About 10 percent of pancreatic cancers are considered hereditary. To help guide treatment, genetic testing is recommended for all people who have pancreatic cancer, regardless of their family history with this or other type of cancers. Genetic counselors at the Pancreatic Cancer Center, part of NYU Langone Health’s Perlmutter Cancer Center, spoke with the Pancreatic Cancer Action Network about how to use holiday family gatherings as a jumping-off point to discuss genetic counseling, family medical histories, and what to do if a genetic test reveals a high risk for developing pancreatic cancer.
“If you have had genetic testing or are thinking about having it, as genetic counselors we encourage you to share that decision with your family as quickly as possible,” says Jessica N. Everett, MS, a clinical assistant professor in the Department of Medicine at NYU Grossman School of Medicine. “Often, I will tell my patients, especially if they are anxious about bringing up the topic with family, to talk more generally about testing and even ask them how they would feel about having it done.”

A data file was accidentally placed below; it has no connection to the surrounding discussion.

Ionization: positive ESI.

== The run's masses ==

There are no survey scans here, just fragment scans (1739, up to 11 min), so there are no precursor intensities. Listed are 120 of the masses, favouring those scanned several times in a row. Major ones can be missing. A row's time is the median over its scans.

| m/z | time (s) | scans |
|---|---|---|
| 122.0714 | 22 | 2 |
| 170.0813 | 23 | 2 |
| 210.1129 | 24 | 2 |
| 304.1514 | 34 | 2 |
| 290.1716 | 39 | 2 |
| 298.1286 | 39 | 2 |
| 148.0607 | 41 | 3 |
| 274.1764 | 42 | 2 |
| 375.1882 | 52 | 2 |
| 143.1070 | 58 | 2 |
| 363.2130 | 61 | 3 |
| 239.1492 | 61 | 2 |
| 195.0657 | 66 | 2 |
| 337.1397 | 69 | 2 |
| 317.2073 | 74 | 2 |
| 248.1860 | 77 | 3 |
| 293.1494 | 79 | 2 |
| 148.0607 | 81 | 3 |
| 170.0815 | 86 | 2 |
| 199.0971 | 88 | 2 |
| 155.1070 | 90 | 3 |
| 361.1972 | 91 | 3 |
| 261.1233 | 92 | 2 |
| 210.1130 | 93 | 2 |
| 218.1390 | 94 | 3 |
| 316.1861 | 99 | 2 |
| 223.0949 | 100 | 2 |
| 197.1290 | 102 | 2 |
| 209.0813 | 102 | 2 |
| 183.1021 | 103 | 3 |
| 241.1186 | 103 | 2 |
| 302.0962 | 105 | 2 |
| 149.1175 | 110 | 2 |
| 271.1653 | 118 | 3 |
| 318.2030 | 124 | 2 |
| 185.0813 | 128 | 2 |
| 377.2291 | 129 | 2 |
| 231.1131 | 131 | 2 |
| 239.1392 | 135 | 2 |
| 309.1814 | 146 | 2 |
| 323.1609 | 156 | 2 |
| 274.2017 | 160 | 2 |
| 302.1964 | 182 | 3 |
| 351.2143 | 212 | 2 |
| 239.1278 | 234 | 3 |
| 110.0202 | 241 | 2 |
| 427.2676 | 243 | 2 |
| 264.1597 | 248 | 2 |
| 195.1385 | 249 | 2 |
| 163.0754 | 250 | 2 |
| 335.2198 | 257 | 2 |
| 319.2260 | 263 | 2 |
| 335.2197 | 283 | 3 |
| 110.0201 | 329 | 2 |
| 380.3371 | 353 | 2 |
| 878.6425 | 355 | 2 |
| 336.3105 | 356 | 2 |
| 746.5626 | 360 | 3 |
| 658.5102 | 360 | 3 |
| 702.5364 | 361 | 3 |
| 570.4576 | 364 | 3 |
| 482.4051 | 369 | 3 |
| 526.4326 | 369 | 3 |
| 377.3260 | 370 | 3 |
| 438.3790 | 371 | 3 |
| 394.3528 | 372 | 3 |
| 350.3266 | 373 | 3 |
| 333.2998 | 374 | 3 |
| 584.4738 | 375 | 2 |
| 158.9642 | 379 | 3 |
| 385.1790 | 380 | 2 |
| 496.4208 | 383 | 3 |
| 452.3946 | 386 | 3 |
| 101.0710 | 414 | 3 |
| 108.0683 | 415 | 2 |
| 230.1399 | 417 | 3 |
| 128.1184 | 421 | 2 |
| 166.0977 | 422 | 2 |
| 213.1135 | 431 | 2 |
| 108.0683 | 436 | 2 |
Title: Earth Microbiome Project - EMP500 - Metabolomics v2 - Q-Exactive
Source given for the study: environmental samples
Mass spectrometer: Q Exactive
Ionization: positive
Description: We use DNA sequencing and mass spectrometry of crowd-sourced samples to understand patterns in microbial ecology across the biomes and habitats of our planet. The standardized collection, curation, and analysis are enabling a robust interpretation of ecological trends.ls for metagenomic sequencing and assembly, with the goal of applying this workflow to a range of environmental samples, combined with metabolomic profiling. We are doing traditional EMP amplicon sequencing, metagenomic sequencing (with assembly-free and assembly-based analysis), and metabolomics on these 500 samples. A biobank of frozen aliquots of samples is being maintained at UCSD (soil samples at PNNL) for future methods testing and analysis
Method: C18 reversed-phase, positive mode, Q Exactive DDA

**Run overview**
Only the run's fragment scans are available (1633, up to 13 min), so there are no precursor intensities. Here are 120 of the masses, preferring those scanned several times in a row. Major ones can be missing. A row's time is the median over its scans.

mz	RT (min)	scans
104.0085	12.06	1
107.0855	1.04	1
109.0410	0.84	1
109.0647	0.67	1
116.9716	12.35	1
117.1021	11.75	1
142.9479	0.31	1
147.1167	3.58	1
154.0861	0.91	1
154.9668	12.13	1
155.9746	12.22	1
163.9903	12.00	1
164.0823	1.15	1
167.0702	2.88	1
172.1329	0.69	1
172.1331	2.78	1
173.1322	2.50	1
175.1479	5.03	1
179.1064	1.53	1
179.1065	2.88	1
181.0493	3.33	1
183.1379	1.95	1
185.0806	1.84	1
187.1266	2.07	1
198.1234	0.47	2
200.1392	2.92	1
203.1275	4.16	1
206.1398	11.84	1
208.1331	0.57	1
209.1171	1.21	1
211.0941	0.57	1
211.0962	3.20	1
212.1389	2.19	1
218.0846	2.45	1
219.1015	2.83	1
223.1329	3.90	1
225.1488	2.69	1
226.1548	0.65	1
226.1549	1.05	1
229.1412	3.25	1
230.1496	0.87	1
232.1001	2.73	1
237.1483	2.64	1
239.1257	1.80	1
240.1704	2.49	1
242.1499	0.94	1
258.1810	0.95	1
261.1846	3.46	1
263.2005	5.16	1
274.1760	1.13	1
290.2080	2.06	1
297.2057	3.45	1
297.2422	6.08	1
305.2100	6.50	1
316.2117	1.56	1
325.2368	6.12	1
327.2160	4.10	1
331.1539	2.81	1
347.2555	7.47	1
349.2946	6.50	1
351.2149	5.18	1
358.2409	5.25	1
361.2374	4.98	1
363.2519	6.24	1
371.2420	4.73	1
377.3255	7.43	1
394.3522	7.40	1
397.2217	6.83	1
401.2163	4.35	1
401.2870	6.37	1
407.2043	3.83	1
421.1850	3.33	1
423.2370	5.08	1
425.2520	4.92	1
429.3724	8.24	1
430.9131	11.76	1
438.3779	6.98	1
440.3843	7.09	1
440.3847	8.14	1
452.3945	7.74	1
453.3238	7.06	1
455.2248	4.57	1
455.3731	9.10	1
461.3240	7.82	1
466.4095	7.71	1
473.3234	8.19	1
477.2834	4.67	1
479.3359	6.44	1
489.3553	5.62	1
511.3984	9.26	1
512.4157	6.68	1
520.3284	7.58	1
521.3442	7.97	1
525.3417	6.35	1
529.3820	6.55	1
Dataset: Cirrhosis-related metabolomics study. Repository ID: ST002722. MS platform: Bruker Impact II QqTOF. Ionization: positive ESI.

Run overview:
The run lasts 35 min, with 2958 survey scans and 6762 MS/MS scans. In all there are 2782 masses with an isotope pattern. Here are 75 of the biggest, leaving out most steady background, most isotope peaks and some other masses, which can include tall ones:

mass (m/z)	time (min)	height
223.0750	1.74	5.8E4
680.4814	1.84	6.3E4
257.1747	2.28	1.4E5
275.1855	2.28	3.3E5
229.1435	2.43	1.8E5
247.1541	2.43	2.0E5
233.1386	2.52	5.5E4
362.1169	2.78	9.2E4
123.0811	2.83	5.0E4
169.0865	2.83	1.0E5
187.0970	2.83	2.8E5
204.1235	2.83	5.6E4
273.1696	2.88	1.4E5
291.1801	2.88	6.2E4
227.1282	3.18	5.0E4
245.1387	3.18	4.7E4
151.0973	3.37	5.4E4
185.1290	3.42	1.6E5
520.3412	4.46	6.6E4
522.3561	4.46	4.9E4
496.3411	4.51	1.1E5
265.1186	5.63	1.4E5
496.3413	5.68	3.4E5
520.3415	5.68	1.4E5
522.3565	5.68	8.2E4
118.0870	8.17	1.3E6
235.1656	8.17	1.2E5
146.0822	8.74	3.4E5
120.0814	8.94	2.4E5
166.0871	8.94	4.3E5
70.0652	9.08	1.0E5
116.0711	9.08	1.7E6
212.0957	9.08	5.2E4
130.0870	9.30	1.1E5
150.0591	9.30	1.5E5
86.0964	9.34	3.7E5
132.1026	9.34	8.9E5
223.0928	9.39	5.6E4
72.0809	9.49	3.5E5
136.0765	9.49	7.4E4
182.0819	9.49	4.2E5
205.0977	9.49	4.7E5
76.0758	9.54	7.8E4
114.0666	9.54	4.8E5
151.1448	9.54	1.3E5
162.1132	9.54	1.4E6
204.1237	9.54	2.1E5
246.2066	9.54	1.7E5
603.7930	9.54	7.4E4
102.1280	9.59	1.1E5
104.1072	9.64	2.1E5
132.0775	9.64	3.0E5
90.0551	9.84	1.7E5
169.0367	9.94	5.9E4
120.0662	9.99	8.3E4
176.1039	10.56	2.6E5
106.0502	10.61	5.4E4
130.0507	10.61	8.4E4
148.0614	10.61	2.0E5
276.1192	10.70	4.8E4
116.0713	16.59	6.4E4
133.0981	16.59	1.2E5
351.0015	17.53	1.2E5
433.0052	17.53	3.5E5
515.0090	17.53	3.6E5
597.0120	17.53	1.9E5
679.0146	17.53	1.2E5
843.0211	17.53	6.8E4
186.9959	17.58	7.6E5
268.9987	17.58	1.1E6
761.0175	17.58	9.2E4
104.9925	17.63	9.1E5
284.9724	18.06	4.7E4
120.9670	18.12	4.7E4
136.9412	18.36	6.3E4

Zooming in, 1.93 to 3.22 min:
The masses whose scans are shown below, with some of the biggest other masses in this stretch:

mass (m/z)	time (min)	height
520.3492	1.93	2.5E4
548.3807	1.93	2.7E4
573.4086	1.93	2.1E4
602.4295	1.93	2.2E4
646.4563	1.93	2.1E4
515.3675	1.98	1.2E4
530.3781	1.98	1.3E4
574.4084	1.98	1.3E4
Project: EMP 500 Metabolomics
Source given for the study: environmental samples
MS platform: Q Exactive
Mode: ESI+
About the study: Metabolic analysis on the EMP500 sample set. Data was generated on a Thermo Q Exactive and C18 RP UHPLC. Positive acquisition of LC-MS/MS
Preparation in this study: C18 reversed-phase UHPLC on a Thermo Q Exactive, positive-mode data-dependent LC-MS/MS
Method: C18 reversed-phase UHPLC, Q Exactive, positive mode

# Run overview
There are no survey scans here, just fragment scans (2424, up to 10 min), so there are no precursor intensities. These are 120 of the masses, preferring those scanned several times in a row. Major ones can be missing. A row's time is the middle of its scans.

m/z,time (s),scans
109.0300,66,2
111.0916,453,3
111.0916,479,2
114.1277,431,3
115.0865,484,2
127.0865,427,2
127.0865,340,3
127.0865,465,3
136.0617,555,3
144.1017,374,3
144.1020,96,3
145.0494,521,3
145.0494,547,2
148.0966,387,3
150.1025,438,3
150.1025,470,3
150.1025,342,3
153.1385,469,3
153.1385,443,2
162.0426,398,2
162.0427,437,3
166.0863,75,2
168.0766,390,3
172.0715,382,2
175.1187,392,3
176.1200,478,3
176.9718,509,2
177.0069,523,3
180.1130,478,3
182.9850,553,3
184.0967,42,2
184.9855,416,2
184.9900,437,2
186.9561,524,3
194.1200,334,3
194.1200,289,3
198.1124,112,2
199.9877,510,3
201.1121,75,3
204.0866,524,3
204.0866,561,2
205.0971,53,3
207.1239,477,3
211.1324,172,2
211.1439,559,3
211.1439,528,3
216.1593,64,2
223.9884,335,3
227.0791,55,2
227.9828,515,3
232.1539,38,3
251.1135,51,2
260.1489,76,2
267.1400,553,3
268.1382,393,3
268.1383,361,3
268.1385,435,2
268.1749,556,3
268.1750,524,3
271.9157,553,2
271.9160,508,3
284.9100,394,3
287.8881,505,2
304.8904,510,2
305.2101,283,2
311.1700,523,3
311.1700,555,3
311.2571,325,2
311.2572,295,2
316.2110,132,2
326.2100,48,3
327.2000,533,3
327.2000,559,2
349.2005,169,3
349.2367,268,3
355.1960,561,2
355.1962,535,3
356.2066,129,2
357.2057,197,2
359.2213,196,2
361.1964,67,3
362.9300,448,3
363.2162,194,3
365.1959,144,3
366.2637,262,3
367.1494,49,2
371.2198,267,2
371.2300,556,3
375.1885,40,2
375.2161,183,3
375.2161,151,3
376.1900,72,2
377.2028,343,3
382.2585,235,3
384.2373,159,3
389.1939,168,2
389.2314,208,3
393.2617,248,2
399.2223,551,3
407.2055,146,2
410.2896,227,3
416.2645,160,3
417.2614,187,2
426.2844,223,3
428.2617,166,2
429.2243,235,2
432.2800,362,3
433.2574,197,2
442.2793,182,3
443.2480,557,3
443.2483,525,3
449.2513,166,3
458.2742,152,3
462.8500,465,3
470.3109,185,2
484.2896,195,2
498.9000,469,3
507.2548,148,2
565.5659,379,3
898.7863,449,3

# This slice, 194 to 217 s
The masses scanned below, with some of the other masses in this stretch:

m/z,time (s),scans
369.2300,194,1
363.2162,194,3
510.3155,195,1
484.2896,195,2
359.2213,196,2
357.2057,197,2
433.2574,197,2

“Make sure you are following the same lifestyle recommendations for living a healthy life in general,” says Shenin Dettwyler, MS, a genetics counselor at the Pancreatic Cancer Center. “Maintain a healthy weight, don’t smoke, and limit your red meat and alcohol intake.”
Read more from the Pancreatic Cancer Action Network.